Although Canada’s prosperity has benefited most households, a significant minority are worse off than before. Many urban households are also at risk of physical displacement. These households tend to be in older inner-city neighbourhoods. Most are life-long renters at a time of widespread failure to produce new rental housing. The stock of rental housing is aging, and tenants are being displaced as a result of demolition, gentrification (renovation and higher rents), and conversions to condominium ownership. Meanwhile, homeowners in these neighbourhoods are aging and asset-rich (the house) but cash-poor. High maintenance costs, utility bills, and property taxes (based on the high land values) eventually drive them out.
Although considerable research has been done on globalization, this work has not been connected to the forces and outcomes experienced in neighbourhoods and urban districts. There is no research to guide policy actors and community residents in determining what is similar to the past (e.g., gentrification and displacement) and what is different. One of the recognized failures of the vast and often insightful literature on gentrification, displacement, and social exclusion is its lack of policy and program relevance.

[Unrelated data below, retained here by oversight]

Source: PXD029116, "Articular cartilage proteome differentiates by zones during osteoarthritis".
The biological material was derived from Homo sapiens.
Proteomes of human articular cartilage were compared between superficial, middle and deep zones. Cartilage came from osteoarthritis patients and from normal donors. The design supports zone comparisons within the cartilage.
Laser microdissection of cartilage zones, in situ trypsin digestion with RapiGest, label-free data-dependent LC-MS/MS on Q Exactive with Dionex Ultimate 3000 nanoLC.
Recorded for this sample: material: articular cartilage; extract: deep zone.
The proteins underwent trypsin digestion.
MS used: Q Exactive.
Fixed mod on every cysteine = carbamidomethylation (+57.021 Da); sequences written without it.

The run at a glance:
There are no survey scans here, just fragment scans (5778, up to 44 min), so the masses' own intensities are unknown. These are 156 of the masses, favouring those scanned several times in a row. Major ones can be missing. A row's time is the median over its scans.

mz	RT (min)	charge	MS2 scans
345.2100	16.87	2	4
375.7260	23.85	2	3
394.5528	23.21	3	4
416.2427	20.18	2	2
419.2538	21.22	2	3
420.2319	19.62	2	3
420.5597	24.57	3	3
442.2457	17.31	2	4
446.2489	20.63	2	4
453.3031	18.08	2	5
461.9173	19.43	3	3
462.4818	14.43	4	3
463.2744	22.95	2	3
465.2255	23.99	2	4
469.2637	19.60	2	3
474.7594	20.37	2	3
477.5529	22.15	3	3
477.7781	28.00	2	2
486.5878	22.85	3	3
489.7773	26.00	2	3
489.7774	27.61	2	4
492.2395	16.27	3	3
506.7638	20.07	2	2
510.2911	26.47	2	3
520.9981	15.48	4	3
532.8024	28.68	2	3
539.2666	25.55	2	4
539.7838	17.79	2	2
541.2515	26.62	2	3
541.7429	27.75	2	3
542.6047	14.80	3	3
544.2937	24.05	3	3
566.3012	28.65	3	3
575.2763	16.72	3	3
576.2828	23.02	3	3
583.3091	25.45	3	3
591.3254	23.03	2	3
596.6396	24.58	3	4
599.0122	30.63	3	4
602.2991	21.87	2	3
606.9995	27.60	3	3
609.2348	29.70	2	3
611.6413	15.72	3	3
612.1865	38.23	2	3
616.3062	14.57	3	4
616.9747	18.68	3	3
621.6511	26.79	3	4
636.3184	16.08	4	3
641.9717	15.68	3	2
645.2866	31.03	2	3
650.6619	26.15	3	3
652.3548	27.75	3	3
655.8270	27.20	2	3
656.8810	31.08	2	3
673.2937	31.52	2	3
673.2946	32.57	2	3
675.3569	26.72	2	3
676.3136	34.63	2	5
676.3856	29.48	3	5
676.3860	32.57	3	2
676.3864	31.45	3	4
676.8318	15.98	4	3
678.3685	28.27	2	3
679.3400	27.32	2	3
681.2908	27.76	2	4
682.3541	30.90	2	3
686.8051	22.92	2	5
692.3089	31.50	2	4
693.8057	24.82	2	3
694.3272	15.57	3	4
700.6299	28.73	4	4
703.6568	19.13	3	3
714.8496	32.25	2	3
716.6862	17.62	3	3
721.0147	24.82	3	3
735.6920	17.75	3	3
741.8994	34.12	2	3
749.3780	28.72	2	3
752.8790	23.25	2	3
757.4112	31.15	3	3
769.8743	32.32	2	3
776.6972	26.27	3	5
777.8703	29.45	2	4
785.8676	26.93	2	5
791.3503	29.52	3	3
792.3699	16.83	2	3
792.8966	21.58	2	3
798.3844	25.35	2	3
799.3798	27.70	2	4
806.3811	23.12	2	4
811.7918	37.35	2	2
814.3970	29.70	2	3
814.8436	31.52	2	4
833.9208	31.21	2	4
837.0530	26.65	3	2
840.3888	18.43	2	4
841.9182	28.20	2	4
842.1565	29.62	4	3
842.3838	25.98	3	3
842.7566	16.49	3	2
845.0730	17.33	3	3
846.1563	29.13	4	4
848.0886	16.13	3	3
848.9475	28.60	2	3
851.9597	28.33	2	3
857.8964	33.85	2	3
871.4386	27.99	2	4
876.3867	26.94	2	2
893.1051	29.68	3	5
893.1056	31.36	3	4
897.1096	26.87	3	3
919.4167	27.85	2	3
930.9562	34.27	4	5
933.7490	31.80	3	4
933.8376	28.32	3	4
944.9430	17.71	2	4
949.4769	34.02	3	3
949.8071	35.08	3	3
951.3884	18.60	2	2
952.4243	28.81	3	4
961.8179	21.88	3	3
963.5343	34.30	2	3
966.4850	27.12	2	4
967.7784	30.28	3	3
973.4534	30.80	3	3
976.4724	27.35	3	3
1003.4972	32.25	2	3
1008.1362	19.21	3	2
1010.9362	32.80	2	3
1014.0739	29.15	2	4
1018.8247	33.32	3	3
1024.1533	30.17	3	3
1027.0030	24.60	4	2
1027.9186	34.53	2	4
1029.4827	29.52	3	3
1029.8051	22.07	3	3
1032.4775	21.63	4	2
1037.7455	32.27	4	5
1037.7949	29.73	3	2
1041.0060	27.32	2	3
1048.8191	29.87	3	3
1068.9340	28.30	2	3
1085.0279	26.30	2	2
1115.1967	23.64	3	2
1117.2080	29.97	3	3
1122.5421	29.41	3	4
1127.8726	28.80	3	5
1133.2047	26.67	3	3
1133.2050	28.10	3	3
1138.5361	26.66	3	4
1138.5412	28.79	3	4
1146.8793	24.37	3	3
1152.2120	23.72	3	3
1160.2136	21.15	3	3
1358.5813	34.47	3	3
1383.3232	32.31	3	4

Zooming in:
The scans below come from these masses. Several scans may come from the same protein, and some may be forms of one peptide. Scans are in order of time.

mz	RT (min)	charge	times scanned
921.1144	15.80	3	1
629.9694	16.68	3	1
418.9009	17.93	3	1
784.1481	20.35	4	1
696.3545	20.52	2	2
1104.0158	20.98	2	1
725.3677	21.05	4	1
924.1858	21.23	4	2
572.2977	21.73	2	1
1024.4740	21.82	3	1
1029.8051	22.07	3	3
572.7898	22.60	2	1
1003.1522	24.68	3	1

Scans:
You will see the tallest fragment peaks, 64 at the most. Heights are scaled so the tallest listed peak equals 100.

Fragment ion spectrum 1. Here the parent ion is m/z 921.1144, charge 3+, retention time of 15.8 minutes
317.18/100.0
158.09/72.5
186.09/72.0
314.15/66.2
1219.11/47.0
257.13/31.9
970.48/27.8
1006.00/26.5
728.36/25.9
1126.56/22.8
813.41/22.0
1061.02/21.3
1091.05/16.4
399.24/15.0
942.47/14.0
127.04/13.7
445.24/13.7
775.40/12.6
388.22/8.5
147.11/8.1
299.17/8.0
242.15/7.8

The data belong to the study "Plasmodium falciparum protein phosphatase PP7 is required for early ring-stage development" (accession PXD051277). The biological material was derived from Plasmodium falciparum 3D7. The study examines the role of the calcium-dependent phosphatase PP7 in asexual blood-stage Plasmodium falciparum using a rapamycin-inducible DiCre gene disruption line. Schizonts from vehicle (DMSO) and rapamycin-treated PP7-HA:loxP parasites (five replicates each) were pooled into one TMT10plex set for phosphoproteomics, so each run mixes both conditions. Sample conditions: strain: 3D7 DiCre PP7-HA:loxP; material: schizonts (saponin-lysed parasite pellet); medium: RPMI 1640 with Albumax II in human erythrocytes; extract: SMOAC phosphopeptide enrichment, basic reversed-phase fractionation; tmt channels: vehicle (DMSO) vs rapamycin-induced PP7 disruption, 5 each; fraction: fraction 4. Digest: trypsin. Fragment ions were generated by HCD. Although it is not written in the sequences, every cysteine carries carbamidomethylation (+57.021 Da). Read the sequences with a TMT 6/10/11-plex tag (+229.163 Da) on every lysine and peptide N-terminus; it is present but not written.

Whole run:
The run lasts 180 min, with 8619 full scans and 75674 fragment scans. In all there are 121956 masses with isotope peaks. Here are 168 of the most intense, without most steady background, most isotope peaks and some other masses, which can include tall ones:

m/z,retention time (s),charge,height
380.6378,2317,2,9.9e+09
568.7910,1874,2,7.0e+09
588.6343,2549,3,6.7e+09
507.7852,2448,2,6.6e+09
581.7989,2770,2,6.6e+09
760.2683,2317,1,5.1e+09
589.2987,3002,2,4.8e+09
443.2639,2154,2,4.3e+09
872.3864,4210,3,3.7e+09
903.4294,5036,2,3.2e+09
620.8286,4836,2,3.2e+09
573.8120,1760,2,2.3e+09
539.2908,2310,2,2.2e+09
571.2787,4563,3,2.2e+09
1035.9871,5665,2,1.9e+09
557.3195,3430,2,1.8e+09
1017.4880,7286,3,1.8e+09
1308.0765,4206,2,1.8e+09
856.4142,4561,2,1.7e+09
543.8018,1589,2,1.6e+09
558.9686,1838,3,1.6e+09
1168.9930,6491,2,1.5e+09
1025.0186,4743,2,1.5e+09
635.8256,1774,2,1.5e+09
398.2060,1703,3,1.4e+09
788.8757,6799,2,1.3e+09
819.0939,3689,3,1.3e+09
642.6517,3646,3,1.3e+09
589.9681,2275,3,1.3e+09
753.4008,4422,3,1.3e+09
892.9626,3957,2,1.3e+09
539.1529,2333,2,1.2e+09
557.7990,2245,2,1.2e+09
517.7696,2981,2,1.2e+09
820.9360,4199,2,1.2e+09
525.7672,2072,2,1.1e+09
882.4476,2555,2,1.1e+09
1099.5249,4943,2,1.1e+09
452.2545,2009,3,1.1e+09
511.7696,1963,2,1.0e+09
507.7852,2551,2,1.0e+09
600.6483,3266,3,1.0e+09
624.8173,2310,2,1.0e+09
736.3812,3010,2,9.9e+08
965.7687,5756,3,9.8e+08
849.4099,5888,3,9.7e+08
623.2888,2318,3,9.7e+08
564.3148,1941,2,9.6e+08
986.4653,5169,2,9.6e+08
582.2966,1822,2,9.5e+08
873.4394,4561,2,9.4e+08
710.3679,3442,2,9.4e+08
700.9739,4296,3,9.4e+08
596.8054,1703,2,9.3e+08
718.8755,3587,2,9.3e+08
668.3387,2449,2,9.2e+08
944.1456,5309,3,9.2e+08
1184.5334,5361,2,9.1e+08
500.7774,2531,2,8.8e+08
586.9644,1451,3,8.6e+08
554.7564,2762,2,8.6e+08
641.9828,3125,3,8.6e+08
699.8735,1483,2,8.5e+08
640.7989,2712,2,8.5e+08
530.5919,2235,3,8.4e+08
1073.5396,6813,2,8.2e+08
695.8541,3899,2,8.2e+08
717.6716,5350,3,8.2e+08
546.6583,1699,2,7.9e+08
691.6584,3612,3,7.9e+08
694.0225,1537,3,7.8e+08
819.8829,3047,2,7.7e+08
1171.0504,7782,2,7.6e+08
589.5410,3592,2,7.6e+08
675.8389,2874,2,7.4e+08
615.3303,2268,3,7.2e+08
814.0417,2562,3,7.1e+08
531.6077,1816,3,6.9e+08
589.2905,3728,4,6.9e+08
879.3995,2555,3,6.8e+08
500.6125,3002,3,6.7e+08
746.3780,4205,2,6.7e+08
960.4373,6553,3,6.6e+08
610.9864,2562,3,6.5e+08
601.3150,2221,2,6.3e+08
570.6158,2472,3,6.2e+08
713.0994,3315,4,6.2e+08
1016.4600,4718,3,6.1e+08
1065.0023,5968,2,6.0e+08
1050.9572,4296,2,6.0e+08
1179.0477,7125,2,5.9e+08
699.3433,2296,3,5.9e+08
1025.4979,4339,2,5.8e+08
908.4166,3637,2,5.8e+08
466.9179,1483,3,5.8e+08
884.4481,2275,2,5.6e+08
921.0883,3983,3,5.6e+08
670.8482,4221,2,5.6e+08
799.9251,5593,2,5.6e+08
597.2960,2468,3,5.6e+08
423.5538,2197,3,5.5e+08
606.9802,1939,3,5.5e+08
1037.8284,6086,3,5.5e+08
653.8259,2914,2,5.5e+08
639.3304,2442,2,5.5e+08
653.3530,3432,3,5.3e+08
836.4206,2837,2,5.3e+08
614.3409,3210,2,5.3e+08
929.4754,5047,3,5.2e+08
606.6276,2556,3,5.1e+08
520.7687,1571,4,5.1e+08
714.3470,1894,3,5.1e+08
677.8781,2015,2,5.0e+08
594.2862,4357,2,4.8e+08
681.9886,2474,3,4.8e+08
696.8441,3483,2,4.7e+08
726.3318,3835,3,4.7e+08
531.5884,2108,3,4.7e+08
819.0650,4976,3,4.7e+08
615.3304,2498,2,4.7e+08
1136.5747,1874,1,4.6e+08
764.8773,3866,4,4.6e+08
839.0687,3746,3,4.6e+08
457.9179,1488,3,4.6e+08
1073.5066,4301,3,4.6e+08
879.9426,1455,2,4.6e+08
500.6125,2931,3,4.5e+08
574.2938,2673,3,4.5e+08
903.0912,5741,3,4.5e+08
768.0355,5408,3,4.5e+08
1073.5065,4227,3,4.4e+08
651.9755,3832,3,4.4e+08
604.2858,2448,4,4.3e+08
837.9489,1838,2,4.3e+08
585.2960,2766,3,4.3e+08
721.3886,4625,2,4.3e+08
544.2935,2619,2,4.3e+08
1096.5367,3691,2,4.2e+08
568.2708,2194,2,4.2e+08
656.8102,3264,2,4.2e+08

This research starts at the neighbourhood level, with the lived experience of lower-income people in neighbourhoods in transition. It starts with the full range of interests of businesses, social agencies, and local associations. The focus is on the way in which macro socio-economic and political environments affect people’s lives and the neighbourhoods they live in. Practitioners – from those who shape policy, to service providers, to political activists – require a better understanding of these forces in order to define appropriate courses of action, such as specific policies and programs or political action by community leaders.
Our proposed research involves a study of an older, culturally diverse, mainly residential area just west of downtown Toronto. The study area has seven neighbourhoods: Dufferin Grove, Little Portugal, Niagara, Palmerston, Roncesvalles, South Parkdale, and Trinity-Bellwoods. If this area were a municipality, it would be the 38th largest city in Canada, slightly larger than Guelph, Barrie, Saanich, Gatineau, or St. John’s.